Aereo Loses Big As Supreme Court Upholds Intellectual Property Protections
New technology doesn't mean that the laws don't apply.
In the second of two rulings in high profile cases today, the first being the cell phones case I wrote about earlier, the Supreme Court sided with television broadcasters in their lawsuit against Aereo, a company whose business model consists of intercepting over-the-air broadcasts and transmitting them to subscribers over the Internet:
WASHINGTON — In a decision with far-reaching implications for the television industry, the Supreme Court ruled on Wednesday that Aereo, a start-up streaming service, had violated copyright laws by capturing broadcast signals on miniature antennas and delivering them to subscribers for a fee.
The 6-3 decision was a victory for the major television networks, which had argued that Aereo’s business model amounted to a theft of their programming. The judges’ ruling leaves the current broadcast model intact while imperiling Aereo’s viability as a business after just over two years in existence.
The Supreme Court case comes at a crucial time in the media industry, when entertainment companies are navigating vast technological changes and rapid shifts in viewer habits. As a result, the economics of television financing and distribution are changing.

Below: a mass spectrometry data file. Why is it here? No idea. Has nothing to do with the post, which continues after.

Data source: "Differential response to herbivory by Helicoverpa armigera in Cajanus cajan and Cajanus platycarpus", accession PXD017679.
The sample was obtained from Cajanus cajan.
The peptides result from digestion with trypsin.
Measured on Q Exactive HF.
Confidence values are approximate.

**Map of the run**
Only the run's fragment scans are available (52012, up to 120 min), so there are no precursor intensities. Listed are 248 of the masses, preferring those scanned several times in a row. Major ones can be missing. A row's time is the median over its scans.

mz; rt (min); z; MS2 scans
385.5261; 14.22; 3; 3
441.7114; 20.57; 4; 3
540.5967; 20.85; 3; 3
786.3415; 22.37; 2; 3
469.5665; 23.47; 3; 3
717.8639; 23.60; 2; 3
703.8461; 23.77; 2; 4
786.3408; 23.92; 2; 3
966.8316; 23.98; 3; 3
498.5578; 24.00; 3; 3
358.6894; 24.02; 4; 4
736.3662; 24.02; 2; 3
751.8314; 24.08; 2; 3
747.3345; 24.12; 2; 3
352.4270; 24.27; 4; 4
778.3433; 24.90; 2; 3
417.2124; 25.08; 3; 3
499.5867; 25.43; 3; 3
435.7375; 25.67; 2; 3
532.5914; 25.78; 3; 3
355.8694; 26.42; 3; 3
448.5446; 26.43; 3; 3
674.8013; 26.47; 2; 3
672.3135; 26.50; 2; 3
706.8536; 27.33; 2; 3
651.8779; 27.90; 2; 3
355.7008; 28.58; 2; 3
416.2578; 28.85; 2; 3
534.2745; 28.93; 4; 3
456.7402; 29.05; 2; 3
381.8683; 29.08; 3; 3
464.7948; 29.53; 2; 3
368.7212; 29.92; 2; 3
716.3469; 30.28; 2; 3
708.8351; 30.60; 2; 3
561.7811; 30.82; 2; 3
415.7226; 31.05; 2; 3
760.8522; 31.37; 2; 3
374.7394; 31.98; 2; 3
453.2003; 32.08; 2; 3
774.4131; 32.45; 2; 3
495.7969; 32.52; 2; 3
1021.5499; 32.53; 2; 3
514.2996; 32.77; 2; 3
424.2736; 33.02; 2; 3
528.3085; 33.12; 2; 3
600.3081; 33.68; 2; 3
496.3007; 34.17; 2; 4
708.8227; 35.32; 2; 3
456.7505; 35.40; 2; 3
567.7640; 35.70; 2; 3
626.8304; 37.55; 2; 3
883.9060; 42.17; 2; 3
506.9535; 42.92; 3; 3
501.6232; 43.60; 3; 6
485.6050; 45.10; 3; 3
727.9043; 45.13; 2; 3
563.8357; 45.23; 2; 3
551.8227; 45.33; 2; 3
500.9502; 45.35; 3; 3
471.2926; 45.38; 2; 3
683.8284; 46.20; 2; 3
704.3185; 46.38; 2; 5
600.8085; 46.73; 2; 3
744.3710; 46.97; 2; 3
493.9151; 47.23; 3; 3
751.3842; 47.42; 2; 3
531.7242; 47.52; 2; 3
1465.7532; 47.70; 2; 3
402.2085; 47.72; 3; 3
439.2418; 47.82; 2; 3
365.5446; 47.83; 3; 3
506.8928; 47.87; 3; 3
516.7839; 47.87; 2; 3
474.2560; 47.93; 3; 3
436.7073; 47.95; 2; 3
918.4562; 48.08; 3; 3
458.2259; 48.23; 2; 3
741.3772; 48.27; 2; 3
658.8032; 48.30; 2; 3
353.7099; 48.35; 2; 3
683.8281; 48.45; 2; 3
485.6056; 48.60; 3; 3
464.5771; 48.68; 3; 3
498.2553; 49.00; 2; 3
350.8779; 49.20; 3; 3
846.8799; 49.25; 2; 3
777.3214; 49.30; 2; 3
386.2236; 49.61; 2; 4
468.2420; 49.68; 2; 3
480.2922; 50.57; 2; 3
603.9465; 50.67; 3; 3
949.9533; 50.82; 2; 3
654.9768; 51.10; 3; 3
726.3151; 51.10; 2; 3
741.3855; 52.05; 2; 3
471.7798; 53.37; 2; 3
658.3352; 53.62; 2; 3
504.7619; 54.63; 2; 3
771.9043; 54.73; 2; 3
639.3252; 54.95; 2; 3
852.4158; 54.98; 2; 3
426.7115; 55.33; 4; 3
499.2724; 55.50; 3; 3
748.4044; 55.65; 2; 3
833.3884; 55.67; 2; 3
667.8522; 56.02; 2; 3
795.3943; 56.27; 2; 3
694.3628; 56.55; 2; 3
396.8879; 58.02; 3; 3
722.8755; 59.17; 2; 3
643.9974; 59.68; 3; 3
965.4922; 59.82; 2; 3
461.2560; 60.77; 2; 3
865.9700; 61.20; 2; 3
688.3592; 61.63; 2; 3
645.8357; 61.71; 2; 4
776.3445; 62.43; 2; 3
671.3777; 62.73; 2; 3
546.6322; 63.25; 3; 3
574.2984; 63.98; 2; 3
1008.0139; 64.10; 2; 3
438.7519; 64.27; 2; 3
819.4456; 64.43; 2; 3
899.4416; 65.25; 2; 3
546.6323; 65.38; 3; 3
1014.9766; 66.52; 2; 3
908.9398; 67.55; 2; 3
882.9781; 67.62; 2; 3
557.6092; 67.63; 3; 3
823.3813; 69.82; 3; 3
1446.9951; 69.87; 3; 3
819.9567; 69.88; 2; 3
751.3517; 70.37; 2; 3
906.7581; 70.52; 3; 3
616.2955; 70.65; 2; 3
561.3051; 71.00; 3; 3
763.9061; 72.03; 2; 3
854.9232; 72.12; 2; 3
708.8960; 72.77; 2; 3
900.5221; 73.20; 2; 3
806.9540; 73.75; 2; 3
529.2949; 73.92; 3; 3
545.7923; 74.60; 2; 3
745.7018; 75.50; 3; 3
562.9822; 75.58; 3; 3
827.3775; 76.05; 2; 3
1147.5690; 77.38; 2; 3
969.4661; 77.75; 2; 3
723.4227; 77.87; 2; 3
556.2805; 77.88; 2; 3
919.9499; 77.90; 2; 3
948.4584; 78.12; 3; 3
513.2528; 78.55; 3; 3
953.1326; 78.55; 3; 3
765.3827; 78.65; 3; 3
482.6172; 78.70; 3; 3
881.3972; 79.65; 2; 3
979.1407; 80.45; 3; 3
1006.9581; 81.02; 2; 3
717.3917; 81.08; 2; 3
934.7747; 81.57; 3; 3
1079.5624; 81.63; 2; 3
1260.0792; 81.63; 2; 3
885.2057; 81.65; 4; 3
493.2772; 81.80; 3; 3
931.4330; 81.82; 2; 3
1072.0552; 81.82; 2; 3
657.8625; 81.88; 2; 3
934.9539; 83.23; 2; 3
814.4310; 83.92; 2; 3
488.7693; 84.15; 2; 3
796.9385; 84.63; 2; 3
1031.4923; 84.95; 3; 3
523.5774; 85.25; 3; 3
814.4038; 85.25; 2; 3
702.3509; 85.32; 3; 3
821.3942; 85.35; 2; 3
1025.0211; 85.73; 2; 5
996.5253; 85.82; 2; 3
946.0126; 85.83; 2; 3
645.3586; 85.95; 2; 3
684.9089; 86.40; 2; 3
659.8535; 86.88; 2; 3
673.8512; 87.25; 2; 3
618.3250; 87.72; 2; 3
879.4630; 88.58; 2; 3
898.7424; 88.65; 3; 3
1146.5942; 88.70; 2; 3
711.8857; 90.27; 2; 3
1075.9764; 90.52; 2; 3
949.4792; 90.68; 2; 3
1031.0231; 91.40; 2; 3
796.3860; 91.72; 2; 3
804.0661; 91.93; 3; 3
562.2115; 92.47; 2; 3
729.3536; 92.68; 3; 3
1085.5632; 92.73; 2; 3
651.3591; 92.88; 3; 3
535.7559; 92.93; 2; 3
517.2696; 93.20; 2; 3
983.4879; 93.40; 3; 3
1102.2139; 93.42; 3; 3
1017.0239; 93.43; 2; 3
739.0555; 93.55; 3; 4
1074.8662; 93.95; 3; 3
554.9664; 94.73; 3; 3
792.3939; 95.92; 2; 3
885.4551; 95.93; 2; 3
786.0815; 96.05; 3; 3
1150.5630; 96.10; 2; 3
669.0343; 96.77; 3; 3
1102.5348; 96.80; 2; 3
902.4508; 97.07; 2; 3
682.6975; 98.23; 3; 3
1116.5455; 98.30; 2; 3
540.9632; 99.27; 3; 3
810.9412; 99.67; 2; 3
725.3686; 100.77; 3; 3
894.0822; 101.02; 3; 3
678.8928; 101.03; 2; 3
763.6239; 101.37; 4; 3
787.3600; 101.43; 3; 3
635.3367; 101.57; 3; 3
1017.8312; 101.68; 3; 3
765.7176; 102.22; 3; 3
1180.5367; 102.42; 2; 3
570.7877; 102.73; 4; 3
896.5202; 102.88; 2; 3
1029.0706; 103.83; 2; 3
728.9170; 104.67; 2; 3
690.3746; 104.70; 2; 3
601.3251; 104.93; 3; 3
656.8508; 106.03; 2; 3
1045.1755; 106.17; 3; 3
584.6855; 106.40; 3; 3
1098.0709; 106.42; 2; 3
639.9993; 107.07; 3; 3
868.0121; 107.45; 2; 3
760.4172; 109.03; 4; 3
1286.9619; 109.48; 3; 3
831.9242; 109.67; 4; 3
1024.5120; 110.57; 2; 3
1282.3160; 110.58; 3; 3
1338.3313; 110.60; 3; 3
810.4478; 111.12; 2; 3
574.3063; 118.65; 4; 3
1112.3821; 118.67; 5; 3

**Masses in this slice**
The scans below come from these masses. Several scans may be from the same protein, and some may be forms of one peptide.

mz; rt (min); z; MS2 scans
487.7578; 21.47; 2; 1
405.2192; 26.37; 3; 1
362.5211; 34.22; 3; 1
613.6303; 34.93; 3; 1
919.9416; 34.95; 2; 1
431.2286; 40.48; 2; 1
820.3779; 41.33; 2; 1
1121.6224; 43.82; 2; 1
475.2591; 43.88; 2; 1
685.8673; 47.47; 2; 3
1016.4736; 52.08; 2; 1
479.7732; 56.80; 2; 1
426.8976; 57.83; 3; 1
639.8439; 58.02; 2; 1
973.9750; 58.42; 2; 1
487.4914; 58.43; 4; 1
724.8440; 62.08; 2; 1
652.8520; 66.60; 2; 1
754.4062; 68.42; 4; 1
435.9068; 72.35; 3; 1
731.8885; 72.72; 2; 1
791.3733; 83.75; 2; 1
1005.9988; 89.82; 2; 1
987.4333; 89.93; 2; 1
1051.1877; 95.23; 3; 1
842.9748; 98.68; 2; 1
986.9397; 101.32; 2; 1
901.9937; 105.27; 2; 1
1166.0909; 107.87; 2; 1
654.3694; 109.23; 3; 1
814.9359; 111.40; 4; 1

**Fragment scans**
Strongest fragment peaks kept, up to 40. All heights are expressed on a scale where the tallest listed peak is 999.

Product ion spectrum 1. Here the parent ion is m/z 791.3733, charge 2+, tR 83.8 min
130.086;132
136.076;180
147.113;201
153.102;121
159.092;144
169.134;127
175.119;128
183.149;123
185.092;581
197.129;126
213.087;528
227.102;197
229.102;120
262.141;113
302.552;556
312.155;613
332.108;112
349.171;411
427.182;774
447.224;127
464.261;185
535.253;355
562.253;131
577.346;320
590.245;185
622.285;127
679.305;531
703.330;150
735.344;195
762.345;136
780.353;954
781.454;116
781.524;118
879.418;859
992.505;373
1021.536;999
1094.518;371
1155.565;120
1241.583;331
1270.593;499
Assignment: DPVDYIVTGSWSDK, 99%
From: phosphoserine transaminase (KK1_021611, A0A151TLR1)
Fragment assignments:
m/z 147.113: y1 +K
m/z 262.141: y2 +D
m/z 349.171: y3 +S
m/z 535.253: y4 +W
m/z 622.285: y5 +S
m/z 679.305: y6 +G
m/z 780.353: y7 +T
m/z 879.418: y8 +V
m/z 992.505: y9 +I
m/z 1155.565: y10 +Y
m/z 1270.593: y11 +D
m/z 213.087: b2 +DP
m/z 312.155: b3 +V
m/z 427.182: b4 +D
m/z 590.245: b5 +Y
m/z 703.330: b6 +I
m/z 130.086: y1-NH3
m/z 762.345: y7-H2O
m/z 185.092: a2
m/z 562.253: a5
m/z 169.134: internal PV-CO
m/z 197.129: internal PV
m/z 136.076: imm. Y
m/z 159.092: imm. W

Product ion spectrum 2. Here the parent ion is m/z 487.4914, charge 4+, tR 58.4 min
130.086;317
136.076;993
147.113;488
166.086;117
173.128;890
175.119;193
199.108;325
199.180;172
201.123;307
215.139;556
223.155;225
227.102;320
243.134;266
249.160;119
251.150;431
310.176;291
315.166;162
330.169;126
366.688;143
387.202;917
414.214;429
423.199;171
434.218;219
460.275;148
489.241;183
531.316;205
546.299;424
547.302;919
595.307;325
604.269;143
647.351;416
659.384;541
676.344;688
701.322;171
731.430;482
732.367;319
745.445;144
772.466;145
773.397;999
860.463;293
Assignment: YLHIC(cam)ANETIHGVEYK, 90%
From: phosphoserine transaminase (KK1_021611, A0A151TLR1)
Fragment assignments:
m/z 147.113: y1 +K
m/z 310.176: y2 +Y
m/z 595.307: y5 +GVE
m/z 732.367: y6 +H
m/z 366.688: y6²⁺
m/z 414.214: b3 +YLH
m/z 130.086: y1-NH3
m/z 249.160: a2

In arguments before the court in April, the broadcasters contended that Aereo and similar services threatened to cut into a vital revenue stream — the billions of dollars they receive from cable and satellite companies in retransmission fees, the money paid to networks and local stations for the right to retransmit their programming. The networks said this revenue was so essential that they would have considered removing their signals from the airwaves had the court ruled for Aereo.
The start-up contended that the service it provided through warehouses of small antennas was merely helping its subscribers do what they could lawfully do since the era of rabbit-ears: watch free broadcast television delivered over public airwaves.